Six years after Tim Burton’s adaptation of Lewis Carroll’s “Alice in Wonderland” became a billion dollar box office behemoth, the star-studded cast is back for another round of otherworldly adventures in “Alice Through the Looking Glass,” starring Mia Wasikowska, Johhny Depp, Anne Hathaway, Helena Bonham Carter and Sacha Baron Cohen.
With Burton returning as producer, but handing over directorial reins to James Bobin (“Muppets Most Wanted”), this imaginative and visually sumptuous update of Carroll’s second book in the Alice series has moments of isolated excellence but in the end gets lost in its own fantasy world. More of a follow-up to the first film than a faithful adaptation of the book, the screenplay by Linda Woolverton occasionally shows the kind of wit and wonder that made Carroll’s series so influential to the children’s literature genre, but overall seems more concerned with hitting the next action beat than telling a coherent story. And while the talented returning cast, and a few welcome new members like Sacha Baron Cohen and Rhys Ifans, give all they’ve got to quirk up the proceedings, it’s unlikely parents will derive much pleasure in sitting through this nonsensical odyssey.
When we first check in with Alice Kinsleigh (Mia Wasikowska), it’s the 1870s, and she’s staving off pirates as she captains her ship through the Strait of Malacca. Although her most recent exploits have proven her to be a most capable captain, upon returning to London, Alice suffers from gender discrimination, learning that she will be forced into menial secretarial duties instead of going on further expeditions as she had hoped. After bailing on her reception hosted by Lord Ascot on account of this injustice, Alice encounters her old friend Absolem the Caterpillar (the late Alan Rickman), now a butterfly, who leads her to a looking glass unlike she’s ever seen. What distinguishes this looking glass from others is that it’s a portal to the magical world of Underland, a place which, as we recall from her first adventure, Alice has some familiarity.
After catching up with all the friendly faces of Underland (Michael Sheen’s White Rabbit, Stephen Fry’s Cheshire Cat, Matt Lucas’ Tweedle Dee and Dum, etc.), Alice learns some troubling news: The Mad Hatter (Johnny Depp) has not been acting like himself as of late, having reached a level of madness heretofore unseen. Following some careful contemplation with Mirana, aka the White Queen (Anne Hathaway), it’s determined that, in order to restore the Mad Hatter to his original degree of madness, Alice must travel back in time to save his family – the apparent source of his affliction. But in order to accomplish this, Alice must obtain the magical Chronosphere, a globe ornament with time-traveling capabilities in the possession of Time (Sacha Baron Cohen) a conveniently named character of human and mechanical makeup.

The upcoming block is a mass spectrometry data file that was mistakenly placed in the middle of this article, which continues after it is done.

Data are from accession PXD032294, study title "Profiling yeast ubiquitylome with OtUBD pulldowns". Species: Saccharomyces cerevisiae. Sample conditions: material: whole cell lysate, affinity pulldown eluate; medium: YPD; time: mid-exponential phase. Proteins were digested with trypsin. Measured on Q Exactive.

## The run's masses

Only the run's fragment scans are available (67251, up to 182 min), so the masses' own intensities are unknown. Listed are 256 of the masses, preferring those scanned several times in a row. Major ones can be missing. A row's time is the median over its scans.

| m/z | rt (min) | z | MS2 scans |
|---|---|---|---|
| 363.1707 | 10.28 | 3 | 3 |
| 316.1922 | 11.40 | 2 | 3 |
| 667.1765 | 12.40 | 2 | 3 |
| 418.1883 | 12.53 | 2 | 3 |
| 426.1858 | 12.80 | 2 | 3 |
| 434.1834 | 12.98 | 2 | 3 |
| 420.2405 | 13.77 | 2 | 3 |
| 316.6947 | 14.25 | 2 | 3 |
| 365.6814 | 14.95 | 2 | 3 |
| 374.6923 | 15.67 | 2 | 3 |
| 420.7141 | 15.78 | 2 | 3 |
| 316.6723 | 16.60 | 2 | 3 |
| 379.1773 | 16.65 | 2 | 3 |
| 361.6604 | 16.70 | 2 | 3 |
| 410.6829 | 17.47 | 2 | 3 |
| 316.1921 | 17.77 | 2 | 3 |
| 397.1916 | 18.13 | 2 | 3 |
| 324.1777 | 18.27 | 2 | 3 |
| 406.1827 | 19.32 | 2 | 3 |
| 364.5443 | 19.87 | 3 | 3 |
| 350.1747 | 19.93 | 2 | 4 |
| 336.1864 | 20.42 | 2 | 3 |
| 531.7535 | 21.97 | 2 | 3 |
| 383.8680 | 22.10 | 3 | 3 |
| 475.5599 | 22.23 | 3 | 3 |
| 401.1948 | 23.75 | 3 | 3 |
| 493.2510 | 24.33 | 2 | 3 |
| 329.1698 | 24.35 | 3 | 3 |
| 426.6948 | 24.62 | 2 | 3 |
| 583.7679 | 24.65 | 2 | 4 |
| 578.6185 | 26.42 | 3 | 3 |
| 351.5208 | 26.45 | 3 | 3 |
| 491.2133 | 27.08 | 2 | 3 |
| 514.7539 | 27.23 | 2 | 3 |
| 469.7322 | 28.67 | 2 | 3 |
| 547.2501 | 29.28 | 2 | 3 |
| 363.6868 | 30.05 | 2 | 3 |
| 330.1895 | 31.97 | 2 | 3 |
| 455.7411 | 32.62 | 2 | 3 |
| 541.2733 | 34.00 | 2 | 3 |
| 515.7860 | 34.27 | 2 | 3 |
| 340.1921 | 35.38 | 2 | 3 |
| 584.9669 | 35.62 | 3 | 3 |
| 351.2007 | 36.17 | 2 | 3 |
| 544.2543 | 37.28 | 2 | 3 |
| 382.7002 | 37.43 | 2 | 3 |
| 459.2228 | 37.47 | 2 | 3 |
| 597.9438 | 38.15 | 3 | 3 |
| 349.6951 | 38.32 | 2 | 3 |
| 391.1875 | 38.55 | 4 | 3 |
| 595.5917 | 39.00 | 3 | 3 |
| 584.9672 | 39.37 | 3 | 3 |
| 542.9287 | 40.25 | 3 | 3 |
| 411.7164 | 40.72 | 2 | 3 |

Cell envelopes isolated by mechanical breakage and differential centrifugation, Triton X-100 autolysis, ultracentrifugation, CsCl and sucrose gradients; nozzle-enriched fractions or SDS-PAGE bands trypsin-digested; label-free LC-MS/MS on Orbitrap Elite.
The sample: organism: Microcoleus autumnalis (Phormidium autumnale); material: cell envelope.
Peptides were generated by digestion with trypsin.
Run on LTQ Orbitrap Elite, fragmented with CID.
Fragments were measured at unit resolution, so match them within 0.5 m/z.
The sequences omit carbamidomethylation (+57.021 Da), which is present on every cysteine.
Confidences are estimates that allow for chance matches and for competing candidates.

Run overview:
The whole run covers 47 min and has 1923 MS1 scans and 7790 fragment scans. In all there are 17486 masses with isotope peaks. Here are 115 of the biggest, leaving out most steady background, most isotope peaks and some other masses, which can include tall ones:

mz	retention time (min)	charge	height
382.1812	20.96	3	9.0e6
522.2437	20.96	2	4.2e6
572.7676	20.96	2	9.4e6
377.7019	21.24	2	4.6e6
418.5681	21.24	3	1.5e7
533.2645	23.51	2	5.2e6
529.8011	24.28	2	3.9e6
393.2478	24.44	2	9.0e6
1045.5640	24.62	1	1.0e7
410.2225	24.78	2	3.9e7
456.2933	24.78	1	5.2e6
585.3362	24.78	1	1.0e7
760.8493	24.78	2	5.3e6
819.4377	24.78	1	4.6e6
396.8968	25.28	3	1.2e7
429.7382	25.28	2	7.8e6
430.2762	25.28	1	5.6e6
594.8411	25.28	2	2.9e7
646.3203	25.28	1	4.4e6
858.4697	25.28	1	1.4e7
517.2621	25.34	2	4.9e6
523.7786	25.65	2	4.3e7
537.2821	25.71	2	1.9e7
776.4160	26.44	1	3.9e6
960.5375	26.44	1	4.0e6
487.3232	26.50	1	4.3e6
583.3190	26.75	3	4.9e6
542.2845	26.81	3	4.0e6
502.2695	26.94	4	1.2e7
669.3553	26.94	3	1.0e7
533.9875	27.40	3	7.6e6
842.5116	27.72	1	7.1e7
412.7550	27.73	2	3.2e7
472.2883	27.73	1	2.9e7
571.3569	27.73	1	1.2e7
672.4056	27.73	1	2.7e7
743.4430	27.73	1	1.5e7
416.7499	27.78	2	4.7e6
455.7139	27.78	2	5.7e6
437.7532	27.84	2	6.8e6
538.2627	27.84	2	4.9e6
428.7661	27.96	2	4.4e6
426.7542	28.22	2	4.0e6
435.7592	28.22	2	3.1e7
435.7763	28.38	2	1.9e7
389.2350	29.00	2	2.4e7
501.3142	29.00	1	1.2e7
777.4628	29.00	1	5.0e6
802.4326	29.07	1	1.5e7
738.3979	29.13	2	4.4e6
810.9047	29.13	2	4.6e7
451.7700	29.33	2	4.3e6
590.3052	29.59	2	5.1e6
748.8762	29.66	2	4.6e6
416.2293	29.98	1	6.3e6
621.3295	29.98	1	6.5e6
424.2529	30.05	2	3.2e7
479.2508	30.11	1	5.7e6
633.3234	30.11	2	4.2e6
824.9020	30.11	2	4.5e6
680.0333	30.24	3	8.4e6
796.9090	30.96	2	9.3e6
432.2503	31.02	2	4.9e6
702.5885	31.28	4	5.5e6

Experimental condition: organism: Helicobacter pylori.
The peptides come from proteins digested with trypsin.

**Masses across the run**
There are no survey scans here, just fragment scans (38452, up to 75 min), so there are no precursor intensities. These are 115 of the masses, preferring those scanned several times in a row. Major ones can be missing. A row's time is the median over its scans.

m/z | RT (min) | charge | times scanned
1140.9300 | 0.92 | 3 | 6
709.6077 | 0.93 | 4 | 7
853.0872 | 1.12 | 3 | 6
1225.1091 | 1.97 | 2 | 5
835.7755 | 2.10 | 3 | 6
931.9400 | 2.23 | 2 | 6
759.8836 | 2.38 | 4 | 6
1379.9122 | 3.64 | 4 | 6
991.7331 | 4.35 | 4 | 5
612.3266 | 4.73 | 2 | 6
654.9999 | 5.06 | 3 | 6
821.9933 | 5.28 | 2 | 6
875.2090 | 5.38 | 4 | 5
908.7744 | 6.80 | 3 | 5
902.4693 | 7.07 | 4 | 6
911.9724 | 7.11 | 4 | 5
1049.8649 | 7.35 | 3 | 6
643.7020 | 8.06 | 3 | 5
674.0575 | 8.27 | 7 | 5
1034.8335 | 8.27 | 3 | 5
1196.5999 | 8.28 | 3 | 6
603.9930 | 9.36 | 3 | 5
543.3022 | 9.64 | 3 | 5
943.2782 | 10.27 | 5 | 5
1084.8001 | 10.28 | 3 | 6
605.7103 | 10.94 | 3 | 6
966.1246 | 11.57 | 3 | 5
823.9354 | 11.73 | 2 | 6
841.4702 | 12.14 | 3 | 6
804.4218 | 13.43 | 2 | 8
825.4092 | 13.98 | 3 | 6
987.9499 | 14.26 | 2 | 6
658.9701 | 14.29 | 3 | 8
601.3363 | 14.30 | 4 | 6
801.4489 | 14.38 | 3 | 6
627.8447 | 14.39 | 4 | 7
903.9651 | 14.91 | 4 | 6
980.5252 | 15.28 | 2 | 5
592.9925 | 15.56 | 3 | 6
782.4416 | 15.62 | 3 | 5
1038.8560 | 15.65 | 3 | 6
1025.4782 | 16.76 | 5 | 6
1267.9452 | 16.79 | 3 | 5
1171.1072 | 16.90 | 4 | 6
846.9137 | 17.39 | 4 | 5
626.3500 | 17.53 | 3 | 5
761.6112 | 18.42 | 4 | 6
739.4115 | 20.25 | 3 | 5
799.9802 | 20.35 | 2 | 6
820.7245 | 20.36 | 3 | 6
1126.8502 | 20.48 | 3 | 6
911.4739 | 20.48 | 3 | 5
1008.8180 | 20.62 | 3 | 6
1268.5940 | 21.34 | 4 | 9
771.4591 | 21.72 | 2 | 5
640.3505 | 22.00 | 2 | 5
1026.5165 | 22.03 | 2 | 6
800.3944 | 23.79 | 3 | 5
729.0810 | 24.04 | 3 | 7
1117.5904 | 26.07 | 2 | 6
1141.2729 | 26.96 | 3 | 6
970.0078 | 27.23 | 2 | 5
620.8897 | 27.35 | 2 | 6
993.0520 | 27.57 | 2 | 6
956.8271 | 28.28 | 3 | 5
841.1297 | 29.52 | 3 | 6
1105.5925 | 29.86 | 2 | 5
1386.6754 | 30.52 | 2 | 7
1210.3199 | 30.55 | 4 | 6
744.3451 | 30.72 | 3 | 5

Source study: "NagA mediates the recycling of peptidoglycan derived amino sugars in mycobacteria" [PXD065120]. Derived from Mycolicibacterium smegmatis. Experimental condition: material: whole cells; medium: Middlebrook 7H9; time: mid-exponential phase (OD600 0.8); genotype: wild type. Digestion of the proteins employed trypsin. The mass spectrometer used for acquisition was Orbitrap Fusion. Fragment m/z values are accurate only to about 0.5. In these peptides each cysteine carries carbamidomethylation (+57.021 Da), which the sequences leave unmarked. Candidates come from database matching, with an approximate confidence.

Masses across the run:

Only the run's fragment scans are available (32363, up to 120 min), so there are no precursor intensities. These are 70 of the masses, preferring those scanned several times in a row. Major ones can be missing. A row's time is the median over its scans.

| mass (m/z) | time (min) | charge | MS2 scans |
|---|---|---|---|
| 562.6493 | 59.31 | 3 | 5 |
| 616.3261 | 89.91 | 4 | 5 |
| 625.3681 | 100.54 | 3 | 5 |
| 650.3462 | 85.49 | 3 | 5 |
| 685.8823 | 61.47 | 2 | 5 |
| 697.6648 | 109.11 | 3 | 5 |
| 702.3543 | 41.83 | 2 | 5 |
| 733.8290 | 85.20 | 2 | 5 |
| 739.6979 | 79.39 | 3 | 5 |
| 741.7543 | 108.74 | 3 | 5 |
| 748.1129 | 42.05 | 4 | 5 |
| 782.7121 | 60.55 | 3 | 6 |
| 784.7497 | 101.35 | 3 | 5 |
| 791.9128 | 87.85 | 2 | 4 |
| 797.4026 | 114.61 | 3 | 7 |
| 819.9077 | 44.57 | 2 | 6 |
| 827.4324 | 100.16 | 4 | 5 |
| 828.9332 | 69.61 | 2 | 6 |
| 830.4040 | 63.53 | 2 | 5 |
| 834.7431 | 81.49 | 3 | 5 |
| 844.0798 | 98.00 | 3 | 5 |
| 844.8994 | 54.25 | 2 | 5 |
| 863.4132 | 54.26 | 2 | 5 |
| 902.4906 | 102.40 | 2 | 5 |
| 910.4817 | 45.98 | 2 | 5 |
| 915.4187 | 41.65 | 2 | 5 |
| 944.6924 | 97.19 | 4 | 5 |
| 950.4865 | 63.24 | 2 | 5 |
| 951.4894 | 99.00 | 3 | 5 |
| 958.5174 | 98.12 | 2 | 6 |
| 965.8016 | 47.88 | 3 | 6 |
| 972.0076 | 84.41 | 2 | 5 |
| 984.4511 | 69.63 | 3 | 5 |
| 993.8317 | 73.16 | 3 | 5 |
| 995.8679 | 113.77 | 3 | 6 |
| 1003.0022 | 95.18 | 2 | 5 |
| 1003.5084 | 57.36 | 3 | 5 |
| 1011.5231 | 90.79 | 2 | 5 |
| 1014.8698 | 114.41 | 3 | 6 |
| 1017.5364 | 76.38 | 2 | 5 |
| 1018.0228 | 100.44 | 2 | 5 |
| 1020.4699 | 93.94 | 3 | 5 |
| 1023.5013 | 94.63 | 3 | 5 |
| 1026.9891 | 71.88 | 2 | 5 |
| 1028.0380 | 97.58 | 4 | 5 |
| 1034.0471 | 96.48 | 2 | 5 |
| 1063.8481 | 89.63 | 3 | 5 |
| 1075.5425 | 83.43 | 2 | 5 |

While Alice travels across different dimensions in hopes of curing the Mad Hatter, Iracebeth (Helena Bonham Carter), aka The Red Queen, partners with Time in an effort to retrieve the Chronosphere, as she has some time travel plans of her own.
Working with cinematographer Stuart Dryburgh, director James Bobin cooks up plenty of eye-popping 3D action that will surely leave the children this film is geared toward mesmerized. Unfortunately, “Through the Looking Glass” too often sacrifices logic for spectacle as the film hopscotches from one fantastical action set piece to the next. Even though Linda Woolverton’s script manages to inject some heart into the proceedings in addition to some life lessons about learning from the past and overcoming adversity, the excess of Jabberwocky gibberish at hand is ultimately too much to overcome.
Leading the cast in the titular role is Mia Wasikowska, who certainly has the kind of accessibility and commanding screen presence to steer this wacky adventure. Returning as an even more twisted version of the Mad Hatter, Johnny Depp once again rises to the occasion, bringing his inner kook out for one more round of eccentric escapades. Helena Bonham Carter and Anne Hathaway prove worthy adversaries as the Queens Red and White trying to settle a longstanding feud, and Sacha Baron Cohen and Rhys Ifans give agreeably odd performances as the half-man, half-machine Time and the Mad Hatter’s father.
“Alice Through the Looking Glass” is strictly for the kiddies.
Rated PG for fantasy action/peril and some language.
Running Time: 113 minutes